The General Manager
: The Man From The Bitter Roots
Jennings and Woods were now sworn enemies and the stringing of the wires
became a matter of intense interest, as this was the test which would
prove the truth or fallacy of Jennings' cantankerous harping that the
cross-arms were too light.
In isolated camps where there is no outside diversion such tests of
opinion become momentous matters, and the present instance was no
exception. Mrs. Jennings, too, had
taken sides--her husband's,
naturally--and the anti-Jennings faction was made to realize fully the
possibilities for revenge which lie within the jurisdiction of the cook.
The alacrity with which Jennings's bride stepped into Toy's shoes
convinced Bruce that the Chinaman had been correct in his assertion, but
he was helpless in the circumstances, and accepted the inevitable, being
able for the first time to understand why there are wife-beaters.
Jennings had opined that his bride was "lasty." She looked it. "Bertha"
stood six feet in her moccasins and lifted a sack of flour as the weaker
of her sex toy with a fan. She had an undershot jaw and a nose so
retrousse that the crew asserted it was possible to observe the
convolutions of her brain and see what she had planned for the next
meal. Be that as it may, Bertha had them cowed to a man, with the
possible exception of Porcupine Jim, whose hide no mere sarcasm could
penetrate. There was general envy of the temerity which enabled Jim to
ask for more biscuits when the plate was empty. Even Smaltz shrank
involuntarily when she came toward him with her mouth on the bias and a
look in her deep-set eyes which said that she would as soon, or sooner,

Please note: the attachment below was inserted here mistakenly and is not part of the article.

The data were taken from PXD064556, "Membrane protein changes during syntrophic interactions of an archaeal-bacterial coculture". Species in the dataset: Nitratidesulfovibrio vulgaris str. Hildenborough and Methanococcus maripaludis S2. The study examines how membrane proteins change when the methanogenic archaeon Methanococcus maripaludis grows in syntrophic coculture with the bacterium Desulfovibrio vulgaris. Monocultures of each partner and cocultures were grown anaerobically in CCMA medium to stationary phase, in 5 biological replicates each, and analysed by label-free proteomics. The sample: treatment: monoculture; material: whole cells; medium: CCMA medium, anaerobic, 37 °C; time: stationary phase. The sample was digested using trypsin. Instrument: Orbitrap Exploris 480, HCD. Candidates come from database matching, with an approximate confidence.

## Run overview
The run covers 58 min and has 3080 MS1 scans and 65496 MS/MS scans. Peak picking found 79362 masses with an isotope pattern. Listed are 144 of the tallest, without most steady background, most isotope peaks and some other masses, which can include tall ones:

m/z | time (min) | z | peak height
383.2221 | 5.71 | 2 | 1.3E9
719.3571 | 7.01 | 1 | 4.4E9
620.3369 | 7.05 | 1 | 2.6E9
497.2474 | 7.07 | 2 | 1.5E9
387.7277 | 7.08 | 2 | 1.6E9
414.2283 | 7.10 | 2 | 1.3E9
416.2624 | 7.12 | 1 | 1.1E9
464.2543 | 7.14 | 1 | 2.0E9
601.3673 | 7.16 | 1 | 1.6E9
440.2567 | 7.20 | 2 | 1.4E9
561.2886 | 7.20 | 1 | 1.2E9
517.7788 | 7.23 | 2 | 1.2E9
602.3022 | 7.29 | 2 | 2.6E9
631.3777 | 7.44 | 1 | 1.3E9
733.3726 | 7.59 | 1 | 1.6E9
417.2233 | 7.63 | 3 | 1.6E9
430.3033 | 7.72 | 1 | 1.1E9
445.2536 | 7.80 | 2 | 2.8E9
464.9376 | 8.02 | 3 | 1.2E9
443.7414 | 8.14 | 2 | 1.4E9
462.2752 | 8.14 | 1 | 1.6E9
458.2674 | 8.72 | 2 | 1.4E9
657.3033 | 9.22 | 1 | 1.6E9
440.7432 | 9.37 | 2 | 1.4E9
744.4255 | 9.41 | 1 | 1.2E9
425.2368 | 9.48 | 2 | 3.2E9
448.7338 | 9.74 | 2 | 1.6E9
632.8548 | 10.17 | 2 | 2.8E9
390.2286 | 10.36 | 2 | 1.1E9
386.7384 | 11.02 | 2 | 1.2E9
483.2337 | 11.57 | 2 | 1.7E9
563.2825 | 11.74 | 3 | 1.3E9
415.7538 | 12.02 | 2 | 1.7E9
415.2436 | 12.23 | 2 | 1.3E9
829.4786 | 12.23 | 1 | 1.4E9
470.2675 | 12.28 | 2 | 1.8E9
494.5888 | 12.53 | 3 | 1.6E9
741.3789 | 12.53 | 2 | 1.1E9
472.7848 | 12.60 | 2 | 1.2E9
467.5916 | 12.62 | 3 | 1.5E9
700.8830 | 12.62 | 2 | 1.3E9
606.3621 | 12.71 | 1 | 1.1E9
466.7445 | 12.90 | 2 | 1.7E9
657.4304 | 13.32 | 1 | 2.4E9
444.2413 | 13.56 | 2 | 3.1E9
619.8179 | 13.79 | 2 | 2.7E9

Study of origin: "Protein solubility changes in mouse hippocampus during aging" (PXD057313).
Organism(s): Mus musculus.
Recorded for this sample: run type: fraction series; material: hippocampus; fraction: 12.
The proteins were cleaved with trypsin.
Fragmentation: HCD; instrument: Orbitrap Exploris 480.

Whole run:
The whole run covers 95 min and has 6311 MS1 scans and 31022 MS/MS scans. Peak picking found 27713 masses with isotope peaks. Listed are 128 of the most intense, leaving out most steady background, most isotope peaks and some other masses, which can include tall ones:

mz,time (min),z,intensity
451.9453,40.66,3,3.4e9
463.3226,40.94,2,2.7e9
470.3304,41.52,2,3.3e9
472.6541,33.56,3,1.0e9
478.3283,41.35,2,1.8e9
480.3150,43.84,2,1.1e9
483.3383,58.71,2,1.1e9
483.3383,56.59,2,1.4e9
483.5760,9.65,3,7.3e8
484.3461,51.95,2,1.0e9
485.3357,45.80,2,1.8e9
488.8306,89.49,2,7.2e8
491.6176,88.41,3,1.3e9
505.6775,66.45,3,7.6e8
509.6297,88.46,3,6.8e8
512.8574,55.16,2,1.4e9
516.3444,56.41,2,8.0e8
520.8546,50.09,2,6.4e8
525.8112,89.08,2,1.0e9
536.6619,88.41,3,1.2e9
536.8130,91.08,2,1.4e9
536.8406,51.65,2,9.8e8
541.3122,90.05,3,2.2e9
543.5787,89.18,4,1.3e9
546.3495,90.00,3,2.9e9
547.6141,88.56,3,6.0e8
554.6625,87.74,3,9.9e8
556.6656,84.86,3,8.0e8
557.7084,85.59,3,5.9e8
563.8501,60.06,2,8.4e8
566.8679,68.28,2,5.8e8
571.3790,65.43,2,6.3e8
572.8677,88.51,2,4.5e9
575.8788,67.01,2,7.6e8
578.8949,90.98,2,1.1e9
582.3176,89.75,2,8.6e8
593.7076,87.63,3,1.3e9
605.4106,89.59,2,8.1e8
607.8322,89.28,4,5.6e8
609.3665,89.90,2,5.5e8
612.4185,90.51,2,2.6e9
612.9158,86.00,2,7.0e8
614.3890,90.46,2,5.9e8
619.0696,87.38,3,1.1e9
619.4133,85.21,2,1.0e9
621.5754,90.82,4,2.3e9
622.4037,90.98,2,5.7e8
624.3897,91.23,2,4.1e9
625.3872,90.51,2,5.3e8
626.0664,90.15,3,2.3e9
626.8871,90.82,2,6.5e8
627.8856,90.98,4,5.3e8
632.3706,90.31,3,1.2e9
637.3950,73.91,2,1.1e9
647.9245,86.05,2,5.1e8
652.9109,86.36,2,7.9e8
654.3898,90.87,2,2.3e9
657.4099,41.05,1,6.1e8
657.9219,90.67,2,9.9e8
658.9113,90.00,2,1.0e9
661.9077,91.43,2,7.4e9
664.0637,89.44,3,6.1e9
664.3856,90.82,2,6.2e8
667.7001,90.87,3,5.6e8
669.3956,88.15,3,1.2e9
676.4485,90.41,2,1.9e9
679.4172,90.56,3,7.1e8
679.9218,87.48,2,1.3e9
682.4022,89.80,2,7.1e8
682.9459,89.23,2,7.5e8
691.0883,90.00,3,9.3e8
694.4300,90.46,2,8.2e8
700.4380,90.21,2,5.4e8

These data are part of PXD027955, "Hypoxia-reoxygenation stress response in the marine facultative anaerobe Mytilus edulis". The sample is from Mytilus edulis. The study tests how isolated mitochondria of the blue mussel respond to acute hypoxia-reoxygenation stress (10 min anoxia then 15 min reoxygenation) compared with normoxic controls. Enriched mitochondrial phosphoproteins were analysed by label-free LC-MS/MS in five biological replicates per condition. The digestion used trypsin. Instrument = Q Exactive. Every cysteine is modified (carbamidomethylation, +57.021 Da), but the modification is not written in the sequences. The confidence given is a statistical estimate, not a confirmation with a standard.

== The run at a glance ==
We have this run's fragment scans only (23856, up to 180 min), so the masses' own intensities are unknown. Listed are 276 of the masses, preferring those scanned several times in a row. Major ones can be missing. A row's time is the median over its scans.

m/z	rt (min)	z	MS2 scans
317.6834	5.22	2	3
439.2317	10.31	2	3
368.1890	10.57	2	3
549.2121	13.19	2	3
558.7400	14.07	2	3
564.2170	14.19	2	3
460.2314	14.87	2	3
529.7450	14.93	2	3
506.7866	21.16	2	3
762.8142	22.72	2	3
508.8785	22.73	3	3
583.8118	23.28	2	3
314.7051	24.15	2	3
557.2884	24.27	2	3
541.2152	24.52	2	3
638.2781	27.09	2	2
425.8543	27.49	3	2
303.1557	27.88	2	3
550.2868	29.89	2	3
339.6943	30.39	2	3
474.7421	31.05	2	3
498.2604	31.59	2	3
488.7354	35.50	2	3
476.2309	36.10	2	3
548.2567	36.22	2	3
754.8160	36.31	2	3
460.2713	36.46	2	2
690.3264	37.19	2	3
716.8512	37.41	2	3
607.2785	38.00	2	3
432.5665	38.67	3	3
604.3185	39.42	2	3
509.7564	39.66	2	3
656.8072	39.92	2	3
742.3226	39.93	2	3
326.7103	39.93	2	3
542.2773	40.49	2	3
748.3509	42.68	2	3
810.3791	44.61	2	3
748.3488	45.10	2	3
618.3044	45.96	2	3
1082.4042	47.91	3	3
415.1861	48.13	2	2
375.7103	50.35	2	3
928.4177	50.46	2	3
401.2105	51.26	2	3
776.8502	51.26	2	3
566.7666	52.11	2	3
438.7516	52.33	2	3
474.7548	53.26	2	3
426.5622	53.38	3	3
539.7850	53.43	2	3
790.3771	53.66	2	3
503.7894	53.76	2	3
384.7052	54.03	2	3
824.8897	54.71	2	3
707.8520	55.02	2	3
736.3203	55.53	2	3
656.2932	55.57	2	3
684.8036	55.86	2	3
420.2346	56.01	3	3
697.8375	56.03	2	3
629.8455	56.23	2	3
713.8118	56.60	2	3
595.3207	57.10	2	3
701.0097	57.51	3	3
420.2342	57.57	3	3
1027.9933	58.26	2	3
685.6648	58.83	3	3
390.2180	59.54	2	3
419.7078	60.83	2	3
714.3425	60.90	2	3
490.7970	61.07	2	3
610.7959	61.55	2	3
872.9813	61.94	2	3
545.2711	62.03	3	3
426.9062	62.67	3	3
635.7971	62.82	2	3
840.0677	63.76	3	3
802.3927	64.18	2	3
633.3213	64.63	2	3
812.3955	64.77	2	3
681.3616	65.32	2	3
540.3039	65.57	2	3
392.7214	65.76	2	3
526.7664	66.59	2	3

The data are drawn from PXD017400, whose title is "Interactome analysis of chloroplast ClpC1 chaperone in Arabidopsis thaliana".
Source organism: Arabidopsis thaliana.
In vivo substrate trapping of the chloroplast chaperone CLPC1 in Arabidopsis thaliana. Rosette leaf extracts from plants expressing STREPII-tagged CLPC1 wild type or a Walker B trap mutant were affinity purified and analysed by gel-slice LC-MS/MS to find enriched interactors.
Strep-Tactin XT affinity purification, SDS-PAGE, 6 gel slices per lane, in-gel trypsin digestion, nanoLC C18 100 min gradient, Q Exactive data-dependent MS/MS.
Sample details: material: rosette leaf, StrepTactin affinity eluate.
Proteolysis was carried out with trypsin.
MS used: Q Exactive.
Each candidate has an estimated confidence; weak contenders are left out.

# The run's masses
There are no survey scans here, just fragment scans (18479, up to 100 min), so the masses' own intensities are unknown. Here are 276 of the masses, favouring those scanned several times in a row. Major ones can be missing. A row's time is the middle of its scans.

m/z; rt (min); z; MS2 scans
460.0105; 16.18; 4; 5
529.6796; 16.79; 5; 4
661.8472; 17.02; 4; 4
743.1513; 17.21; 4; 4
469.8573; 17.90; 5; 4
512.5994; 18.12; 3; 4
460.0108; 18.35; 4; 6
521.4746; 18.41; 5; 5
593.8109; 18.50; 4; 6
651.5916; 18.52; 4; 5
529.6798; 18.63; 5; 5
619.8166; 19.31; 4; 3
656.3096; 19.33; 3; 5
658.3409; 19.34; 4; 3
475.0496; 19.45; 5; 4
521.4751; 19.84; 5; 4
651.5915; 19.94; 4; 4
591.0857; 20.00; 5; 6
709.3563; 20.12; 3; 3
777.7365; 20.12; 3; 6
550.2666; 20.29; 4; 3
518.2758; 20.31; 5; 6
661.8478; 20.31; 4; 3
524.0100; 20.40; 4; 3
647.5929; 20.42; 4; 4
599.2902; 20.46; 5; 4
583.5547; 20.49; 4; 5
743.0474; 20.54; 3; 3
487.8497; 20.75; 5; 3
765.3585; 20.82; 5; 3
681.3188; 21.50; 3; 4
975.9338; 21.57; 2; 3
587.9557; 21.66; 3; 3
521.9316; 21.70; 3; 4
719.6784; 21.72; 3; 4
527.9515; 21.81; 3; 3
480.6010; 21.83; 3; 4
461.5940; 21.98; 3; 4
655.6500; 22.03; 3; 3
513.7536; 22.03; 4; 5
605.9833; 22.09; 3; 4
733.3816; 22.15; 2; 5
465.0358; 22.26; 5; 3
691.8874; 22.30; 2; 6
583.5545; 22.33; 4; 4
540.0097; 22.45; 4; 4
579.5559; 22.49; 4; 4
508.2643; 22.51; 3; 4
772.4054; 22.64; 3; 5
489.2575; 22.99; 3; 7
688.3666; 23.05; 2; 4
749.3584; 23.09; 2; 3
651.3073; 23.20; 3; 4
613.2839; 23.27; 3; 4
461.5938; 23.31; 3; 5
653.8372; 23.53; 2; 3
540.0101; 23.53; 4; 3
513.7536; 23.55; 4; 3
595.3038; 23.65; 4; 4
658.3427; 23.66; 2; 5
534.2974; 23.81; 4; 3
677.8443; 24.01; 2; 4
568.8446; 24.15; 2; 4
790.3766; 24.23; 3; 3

pour the steaming contents of the coffee-pot down the back of his neck
than in his cup, while Woods averred that "Doc" Tanner who fasted forty
days didn't have anything on him.
Nobody but Jennings shared Bertha's hallucination that she could cook,
and he was the recipient of special dishes, such delicacies as
cup-custard, and toast. This in no wise added to Jennings's popularity
with the crew and when Bruce suggested as much to the unblushing bride
she told him, with arms akimbo and her heels well planted some three
feet apart, that if they "didn't like it let 'em come and tell her so."
Bertha was looking like a gargoyle when the men filed in for supper the
night before the stringing of the wires was to begin. The fact that men
antagonistic to her husband dared walk in before her eyes and eat,
seemed like bravado, a challenge, and filled her with such black
resentment that Bruce trembled for the carpenter when she hovered over
him like a Fury, with a platter of bacon.
Woods, too, felt his peril, and intrepid soul though he was, seemed to
contract, withdraw like a turtle into his flannel collar, as though
already he felt the sizzling grease on his unprotected pate.
Conversation was at a standstill in the atmosphere charged with Bertha's
disapproval. Only Porcupine Jim, quite unconscious, unabashed, heaped
his plate and ate with all the loud abandon of a Berkshire Red.
Emboldened by the pangs of hunger a long way from satisfied, John
Johnson tried to "palm" a fourth biscuit while surreptitiously reaching
for a third. Unfortunately John was not sufficiently practised in the
art of legerdemain and the biscuit slipped from his fingers. It fell off
the table and rolled like a cartwheel to Bertha's feet.
"Shan't I bring you in the shovel, Mr. Johnson?" she inquired in a tone
of deadly politeness as she polished the biscuit on her lip and returned
it to the plate.
John's ears flamed, also his neck and face. The honest Swede looked like
a sheep-killing dog caught in the act. He dared not answer, and she
"There's three apiece."